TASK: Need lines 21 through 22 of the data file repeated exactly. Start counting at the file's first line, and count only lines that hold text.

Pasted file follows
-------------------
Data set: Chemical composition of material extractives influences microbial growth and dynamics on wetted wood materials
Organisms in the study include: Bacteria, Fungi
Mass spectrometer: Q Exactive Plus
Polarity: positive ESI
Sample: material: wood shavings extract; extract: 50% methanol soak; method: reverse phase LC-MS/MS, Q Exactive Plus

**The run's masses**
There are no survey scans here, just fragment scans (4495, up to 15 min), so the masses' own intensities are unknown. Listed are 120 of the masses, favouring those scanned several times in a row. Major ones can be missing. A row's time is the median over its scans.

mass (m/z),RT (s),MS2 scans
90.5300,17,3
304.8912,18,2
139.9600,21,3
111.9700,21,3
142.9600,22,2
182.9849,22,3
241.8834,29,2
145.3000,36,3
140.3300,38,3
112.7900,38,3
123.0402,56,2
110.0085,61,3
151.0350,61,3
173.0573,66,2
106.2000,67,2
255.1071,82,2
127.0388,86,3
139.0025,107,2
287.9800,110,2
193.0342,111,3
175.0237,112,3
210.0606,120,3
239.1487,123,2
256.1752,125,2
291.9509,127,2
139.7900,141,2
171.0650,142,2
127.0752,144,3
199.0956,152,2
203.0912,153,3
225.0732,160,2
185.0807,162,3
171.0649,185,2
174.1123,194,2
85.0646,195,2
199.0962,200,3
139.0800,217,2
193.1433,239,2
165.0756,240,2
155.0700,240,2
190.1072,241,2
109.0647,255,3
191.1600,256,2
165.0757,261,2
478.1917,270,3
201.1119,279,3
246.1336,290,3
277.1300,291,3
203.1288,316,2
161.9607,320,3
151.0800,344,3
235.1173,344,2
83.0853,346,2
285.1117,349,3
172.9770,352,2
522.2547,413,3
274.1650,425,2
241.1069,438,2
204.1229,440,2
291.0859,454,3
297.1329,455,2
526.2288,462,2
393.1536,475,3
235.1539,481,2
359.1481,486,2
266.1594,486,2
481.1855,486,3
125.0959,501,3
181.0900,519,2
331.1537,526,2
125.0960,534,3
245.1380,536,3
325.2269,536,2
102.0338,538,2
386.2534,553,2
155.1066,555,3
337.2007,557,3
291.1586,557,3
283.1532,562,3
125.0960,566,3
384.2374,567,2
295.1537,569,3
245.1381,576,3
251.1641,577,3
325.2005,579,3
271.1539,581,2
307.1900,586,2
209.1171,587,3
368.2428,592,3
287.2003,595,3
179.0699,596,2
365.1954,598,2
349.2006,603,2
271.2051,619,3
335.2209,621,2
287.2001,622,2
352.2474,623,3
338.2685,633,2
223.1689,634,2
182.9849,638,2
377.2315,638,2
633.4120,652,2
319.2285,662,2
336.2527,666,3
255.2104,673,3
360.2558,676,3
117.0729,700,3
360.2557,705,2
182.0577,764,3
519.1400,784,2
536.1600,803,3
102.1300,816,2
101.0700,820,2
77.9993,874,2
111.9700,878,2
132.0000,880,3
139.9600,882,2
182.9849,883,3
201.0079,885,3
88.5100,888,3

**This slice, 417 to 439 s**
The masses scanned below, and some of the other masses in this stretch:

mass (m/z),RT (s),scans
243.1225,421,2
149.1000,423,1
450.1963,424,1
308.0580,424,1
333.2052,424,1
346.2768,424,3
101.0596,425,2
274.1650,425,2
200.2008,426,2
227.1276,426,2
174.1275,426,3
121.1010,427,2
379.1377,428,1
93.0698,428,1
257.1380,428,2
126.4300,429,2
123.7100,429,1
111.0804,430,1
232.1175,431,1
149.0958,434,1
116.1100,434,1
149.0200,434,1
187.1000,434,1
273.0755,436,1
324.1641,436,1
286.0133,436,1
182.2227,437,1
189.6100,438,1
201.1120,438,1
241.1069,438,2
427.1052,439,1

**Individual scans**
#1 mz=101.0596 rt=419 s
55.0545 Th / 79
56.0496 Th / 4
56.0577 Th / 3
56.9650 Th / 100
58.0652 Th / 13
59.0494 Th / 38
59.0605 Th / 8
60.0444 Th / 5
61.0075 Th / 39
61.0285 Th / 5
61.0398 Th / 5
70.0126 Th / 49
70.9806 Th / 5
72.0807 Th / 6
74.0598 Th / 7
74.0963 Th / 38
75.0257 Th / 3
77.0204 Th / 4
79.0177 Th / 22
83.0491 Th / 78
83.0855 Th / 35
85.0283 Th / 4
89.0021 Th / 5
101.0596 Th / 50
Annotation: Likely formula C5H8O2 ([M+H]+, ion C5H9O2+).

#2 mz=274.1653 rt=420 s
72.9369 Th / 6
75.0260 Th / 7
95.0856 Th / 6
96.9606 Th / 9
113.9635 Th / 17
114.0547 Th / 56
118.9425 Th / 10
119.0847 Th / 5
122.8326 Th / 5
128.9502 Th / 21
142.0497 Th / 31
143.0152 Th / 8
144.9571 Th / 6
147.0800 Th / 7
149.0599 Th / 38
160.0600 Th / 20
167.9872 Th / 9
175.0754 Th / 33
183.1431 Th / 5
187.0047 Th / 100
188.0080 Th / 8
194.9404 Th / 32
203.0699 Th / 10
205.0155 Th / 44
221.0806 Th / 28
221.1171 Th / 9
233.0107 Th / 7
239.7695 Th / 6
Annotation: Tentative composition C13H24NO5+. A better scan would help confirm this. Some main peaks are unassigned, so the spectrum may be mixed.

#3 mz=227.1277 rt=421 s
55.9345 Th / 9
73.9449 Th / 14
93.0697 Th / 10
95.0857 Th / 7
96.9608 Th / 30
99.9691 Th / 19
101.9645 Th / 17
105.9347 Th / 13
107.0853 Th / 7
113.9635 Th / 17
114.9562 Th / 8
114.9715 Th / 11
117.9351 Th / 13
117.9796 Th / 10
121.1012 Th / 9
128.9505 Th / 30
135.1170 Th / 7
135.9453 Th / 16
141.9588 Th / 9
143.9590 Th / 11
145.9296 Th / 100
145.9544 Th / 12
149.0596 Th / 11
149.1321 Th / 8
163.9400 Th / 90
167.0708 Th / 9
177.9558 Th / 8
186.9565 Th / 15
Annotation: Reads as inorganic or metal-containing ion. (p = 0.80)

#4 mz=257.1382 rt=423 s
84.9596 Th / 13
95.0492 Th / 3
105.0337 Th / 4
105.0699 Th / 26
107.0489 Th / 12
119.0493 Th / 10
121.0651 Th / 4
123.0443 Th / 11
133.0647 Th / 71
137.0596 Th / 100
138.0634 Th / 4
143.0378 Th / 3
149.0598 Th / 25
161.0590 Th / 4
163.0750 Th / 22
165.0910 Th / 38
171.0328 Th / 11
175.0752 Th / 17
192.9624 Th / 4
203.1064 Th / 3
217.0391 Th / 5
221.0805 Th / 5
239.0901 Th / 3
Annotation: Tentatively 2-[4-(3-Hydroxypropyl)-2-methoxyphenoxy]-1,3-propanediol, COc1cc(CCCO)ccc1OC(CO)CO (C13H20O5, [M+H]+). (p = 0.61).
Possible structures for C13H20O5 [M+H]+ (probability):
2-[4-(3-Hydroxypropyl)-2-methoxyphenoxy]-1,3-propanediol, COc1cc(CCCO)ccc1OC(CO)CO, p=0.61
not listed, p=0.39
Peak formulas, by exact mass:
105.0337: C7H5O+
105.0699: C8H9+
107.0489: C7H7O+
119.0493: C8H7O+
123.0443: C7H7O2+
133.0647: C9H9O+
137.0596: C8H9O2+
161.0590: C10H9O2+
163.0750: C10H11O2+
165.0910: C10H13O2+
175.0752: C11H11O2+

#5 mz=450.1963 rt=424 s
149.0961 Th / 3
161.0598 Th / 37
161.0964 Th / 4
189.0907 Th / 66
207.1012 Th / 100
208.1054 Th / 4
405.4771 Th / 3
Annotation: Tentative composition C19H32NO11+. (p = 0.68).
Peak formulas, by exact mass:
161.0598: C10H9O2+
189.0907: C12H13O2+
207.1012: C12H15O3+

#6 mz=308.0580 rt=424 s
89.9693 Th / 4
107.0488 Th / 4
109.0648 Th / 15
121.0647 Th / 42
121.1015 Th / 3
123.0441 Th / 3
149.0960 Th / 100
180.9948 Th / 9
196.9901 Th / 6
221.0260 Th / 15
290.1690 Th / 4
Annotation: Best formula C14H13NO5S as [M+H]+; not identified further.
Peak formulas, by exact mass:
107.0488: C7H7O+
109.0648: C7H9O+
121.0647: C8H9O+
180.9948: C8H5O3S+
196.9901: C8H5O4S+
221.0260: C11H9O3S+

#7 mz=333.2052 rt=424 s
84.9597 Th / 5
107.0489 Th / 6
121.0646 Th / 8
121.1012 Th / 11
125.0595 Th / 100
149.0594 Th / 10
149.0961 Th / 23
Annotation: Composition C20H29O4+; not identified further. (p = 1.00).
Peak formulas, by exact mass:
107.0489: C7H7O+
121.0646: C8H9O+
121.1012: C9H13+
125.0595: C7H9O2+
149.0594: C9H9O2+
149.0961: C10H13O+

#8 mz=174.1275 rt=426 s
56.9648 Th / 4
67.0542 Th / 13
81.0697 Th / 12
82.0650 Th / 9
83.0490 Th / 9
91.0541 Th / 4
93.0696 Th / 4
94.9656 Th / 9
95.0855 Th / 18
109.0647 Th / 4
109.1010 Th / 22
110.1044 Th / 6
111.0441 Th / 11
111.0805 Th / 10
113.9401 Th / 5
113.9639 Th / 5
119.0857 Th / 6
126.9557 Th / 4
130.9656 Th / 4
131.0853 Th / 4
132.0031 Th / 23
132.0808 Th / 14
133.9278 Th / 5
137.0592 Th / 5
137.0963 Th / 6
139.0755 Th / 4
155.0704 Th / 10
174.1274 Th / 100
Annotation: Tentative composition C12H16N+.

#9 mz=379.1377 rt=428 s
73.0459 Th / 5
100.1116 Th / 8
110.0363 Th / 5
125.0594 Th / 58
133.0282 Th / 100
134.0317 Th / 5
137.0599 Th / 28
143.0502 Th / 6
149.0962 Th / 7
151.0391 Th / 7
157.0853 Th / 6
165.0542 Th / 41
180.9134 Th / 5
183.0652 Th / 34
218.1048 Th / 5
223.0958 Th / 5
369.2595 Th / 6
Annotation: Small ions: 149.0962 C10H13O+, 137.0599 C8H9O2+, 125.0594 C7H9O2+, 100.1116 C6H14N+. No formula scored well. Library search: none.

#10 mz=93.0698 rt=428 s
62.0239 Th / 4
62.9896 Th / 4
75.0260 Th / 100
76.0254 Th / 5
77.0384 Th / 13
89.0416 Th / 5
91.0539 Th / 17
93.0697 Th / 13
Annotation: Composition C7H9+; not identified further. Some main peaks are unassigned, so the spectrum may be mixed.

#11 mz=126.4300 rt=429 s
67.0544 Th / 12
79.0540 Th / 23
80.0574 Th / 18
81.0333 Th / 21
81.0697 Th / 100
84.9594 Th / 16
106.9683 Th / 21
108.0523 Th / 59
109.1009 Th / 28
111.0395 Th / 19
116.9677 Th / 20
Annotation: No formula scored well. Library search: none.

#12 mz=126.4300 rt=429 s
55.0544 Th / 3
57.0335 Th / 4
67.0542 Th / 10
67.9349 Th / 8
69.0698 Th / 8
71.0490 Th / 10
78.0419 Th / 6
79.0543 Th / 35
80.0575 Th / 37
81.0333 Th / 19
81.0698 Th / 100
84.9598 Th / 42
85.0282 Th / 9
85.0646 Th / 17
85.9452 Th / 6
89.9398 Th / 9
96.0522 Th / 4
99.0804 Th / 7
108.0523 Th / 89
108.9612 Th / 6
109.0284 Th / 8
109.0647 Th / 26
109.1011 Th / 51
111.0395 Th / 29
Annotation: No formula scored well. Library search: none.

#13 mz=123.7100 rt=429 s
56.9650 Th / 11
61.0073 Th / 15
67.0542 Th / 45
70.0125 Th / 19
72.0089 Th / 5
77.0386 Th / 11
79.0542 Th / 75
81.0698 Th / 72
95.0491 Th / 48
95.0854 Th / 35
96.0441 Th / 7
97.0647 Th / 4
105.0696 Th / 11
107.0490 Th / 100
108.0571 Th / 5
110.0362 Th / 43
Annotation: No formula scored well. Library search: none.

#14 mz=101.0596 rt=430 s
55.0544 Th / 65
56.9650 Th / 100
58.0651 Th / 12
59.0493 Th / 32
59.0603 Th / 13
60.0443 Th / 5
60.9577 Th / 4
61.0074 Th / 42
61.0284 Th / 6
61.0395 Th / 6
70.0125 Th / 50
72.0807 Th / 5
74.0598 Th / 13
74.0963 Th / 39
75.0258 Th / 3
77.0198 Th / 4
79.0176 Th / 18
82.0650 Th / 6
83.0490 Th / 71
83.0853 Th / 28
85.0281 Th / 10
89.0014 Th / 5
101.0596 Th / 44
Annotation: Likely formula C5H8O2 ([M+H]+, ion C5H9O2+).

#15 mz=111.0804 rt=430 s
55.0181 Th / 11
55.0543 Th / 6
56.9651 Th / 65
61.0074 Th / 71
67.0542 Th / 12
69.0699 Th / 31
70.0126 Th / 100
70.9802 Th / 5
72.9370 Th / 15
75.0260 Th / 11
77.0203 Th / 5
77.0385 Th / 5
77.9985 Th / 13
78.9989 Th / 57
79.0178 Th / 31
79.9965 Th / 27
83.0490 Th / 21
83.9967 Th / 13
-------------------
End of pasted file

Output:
151.0350,61,3
173.0573,66,2